I tried to help anyone I could. I gave money to people I shouldn’t have. I tried to love people who didn’t want me. I hurt my friends and people that I genuinely care about. I dated people I knew weren’t right for me. I said nasty things to my family and parents. I ignored Christmas… despite how much my kids needed me to celebrate it. So much so, they took it into their own hands and decorated, and I’m glad they did. I also tolerated a lot of nonsense and bullshit that I didn’t need to, still showing kindness to whoever I could.

I was desperate to not feel as guilty as I did…and just feel better.

For months I blamed myself, and it wasn’t until I realized his death was not my fault that I was able to finally let that horrible pain go. In so doing, I fell inside my true grief and began to truly process his loss. That meant I had to confront a lot of people I had hurt in the months prior and make a lot of apologies for my behavior. Some accepted and some didn’t, but those are results I have to live with.

Then COVID-19 came along and fucked up life for everyone, and pushed me even deeper into grief. Yippee!

Trapped in my house, I was forced to think about Mark’s absence. All. The. Time.

To think about what his loss really meant for me and our family. The gifts he gave us. What we wanted to do to honor him. What life was going to look like without him. How grateful we were that he wasn’t here while the virus wreaks its havoc across the planet, because it surely would have killed him.

Grief forces you to reflect. During this time, I realized I was working in a job I didn’t love. Not because it wasn’t a great job or I didn’t have the tools I needed to do the job well, I just wasn’t in love with it. If there’s one thing Mark’s death taught me about life, it’s that I need to let go of things that don’t set my heart on fire. Life is way too short to waste even a moment on things you are not passionate about.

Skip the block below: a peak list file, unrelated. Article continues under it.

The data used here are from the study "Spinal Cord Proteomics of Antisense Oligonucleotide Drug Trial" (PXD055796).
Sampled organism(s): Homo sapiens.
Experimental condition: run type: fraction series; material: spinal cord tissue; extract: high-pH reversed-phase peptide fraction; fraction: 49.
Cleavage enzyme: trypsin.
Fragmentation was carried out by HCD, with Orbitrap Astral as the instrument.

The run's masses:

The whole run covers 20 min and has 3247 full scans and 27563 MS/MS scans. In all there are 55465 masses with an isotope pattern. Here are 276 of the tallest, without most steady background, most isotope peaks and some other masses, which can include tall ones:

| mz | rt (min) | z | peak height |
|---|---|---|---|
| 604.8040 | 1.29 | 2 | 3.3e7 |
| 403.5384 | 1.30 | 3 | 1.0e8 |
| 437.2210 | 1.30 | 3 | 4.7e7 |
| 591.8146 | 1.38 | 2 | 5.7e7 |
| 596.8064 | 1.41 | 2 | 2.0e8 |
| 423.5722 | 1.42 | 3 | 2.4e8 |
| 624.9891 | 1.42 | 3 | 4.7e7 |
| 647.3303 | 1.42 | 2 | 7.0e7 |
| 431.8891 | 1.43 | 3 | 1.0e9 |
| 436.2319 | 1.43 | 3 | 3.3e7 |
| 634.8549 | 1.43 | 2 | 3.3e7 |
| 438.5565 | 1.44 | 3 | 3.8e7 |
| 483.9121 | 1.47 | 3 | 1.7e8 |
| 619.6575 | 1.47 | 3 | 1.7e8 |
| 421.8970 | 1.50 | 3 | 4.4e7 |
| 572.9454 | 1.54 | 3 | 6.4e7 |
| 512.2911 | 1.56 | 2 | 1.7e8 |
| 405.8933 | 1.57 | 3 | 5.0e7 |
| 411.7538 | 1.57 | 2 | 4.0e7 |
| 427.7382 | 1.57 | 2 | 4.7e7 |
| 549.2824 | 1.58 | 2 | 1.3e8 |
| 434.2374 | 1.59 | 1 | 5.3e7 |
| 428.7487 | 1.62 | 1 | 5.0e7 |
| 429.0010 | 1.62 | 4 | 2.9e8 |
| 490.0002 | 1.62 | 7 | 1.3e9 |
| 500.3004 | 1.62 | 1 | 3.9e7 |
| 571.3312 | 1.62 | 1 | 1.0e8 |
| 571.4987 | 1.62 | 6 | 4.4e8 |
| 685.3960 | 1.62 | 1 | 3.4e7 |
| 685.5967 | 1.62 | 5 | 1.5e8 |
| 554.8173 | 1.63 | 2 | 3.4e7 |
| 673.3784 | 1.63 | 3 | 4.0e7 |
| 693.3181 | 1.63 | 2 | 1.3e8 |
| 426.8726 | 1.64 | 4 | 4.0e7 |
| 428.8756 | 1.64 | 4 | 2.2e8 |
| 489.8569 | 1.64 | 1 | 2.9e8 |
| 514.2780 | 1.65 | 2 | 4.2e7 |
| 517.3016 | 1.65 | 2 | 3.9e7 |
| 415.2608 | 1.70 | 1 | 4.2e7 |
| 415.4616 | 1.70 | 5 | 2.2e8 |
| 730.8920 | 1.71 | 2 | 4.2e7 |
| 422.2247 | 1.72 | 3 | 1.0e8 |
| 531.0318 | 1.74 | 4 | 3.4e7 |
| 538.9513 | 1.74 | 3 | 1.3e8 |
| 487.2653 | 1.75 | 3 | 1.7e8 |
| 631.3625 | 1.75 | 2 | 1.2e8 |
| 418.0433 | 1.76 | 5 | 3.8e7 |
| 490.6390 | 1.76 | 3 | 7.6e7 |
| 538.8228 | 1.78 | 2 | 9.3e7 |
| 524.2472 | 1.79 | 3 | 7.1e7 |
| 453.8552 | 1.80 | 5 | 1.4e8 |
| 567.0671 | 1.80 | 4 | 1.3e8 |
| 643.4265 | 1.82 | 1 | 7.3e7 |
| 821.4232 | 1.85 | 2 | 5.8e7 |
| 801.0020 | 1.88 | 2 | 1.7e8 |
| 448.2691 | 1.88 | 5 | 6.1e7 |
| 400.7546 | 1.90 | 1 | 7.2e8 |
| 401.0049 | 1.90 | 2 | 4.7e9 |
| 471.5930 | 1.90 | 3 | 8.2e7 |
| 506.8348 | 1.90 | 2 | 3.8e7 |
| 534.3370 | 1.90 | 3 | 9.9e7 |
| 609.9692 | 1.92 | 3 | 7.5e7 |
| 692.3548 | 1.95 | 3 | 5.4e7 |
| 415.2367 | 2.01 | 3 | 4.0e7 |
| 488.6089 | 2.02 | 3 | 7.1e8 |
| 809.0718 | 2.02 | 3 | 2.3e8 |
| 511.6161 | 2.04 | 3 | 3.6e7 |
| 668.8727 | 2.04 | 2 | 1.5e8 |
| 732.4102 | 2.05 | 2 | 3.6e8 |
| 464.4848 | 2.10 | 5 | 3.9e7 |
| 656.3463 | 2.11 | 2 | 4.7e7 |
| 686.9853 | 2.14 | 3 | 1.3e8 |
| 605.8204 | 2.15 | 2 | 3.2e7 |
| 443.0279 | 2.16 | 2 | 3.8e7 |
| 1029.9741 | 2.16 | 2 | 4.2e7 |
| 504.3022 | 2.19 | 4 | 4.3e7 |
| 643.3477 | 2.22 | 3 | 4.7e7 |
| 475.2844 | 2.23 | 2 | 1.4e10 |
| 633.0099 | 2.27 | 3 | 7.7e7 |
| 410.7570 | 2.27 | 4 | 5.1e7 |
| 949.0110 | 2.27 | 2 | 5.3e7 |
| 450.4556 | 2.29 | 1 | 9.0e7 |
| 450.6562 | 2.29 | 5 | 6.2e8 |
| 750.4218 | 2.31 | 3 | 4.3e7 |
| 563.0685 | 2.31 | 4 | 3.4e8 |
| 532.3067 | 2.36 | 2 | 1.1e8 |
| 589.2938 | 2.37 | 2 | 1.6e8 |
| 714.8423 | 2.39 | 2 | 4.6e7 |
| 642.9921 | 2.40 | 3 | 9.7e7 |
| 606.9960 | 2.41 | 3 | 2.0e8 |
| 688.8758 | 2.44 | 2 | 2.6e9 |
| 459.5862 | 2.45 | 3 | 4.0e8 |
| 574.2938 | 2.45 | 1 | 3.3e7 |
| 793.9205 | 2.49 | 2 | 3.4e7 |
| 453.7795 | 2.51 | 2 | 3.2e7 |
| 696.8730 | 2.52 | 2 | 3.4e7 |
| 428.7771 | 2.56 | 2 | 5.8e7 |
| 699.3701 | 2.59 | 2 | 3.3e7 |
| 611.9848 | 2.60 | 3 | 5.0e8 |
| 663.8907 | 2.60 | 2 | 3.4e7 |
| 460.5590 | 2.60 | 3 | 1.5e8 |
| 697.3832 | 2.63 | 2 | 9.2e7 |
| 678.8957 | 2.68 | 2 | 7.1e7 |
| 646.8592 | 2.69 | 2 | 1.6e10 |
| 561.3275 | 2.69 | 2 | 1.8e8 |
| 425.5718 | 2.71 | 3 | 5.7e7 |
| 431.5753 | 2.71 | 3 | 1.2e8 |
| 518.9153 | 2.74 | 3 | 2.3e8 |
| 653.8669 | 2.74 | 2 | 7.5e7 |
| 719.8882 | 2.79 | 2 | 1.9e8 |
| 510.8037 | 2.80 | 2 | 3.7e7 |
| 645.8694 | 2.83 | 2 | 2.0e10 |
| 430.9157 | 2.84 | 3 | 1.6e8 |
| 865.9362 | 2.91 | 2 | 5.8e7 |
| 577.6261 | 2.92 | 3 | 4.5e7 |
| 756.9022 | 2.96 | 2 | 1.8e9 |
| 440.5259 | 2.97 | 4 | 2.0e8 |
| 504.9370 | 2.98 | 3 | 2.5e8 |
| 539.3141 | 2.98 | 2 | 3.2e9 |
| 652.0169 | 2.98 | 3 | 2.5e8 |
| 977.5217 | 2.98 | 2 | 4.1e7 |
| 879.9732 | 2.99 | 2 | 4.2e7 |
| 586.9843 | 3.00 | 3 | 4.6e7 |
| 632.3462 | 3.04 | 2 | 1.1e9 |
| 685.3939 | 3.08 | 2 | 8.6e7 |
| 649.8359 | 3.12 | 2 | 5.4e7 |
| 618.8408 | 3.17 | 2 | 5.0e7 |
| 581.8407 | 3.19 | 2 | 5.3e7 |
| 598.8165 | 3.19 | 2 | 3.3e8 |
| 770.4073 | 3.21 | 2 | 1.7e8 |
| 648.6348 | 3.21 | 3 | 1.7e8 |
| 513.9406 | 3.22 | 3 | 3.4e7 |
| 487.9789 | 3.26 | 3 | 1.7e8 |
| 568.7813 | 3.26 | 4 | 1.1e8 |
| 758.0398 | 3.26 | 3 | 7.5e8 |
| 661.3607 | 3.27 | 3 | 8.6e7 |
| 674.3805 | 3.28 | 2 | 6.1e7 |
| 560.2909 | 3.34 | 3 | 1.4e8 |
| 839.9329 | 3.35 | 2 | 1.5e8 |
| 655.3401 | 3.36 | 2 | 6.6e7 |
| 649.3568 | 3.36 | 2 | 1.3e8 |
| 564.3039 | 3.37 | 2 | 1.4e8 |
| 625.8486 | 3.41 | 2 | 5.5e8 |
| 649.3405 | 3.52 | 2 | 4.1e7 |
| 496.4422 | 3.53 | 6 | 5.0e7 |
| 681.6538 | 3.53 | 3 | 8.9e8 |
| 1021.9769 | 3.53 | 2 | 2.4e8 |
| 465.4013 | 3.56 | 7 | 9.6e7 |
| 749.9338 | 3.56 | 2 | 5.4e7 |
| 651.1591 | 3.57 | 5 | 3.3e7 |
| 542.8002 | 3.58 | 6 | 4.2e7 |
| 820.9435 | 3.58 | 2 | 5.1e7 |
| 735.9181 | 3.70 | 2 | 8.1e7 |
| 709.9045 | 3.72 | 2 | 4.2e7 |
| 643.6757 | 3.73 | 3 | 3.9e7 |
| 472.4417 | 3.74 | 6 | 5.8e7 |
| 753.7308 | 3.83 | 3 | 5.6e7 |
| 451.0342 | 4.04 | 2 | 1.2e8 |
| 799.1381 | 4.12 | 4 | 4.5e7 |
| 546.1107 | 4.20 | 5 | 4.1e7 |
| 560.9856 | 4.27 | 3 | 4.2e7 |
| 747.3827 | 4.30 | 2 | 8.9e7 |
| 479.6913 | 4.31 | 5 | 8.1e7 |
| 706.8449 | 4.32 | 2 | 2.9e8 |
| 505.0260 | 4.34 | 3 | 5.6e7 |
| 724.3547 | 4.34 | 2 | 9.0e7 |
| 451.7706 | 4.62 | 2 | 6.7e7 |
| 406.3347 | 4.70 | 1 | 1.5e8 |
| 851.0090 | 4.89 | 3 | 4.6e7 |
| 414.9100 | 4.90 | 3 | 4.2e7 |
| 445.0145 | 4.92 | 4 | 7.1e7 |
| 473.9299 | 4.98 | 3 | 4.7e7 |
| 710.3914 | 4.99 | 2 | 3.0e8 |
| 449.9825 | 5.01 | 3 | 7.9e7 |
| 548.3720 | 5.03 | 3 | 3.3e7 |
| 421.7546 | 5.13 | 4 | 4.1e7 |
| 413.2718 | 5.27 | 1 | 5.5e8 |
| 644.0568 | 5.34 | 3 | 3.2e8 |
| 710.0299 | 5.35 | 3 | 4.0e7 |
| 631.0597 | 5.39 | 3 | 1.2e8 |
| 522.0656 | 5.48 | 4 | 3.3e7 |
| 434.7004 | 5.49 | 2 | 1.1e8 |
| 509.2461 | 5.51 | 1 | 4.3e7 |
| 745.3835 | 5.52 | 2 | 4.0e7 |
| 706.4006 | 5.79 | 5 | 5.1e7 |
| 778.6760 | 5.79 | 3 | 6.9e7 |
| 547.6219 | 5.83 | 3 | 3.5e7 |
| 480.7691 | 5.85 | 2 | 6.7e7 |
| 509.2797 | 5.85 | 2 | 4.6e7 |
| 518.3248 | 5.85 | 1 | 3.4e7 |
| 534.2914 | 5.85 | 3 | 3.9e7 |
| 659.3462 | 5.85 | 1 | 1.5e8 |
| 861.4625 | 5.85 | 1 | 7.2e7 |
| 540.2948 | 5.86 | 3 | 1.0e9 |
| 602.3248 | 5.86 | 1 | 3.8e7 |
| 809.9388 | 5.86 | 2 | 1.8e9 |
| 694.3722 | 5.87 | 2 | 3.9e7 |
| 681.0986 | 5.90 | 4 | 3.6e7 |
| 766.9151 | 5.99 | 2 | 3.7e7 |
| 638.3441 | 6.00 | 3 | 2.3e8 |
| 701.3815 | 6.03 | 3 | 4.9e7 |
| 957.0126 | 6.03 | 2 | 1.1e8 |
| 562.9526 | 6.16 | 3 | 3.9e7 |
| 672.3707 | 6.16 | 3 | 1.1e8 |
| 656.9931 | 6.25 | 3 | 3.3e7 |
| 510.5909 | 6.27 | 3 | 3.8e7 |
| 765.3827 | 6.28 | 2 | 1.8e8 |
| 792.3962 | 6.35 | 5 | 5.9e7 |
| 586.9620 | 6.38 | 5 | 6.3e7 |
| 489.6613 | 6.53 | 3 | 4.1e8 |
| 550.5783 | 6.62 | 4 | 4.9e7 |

I used to think the universe brought that role and I together because I needed it. No. I needed that role to meet several strong, amazing people who helped me rediscover myself. They may not know it, but they helped me find the courage and bravery I needed to acknowledge I needed a change. And here I am: tackling my mid-life reset, or as I refer to it on social media, a mid-life fuck-it.

A new mindset fueled by happiness and doing only what sets my heart on fire.

Through this long, confusing, grueling and necessary grieving process, I’ve realized so much about myself. The next stage of my life is truly all mine. I can do what I want…whenever I want. I can move where I want, work where I want, plant new roots and dream….wherever I want. I can finally do what sets my heart on fire. Traveling. Writing. Dancing. Singing. Entertaining. Laughing. Being in Love. (I am so ready to fall in love again!) Eating everything (except clams, yuck.) Does that make me crazy?

No! We have one life and it’s so much shorter than we ever realize. I am so ready to live mine and enjoy whatever comes next.

Find your bliss.

With love,
Laurie

Author: Laurie A. Moon-Schmorrow

Senior social media and marketing communications strategist for small business and nonprofit organizations.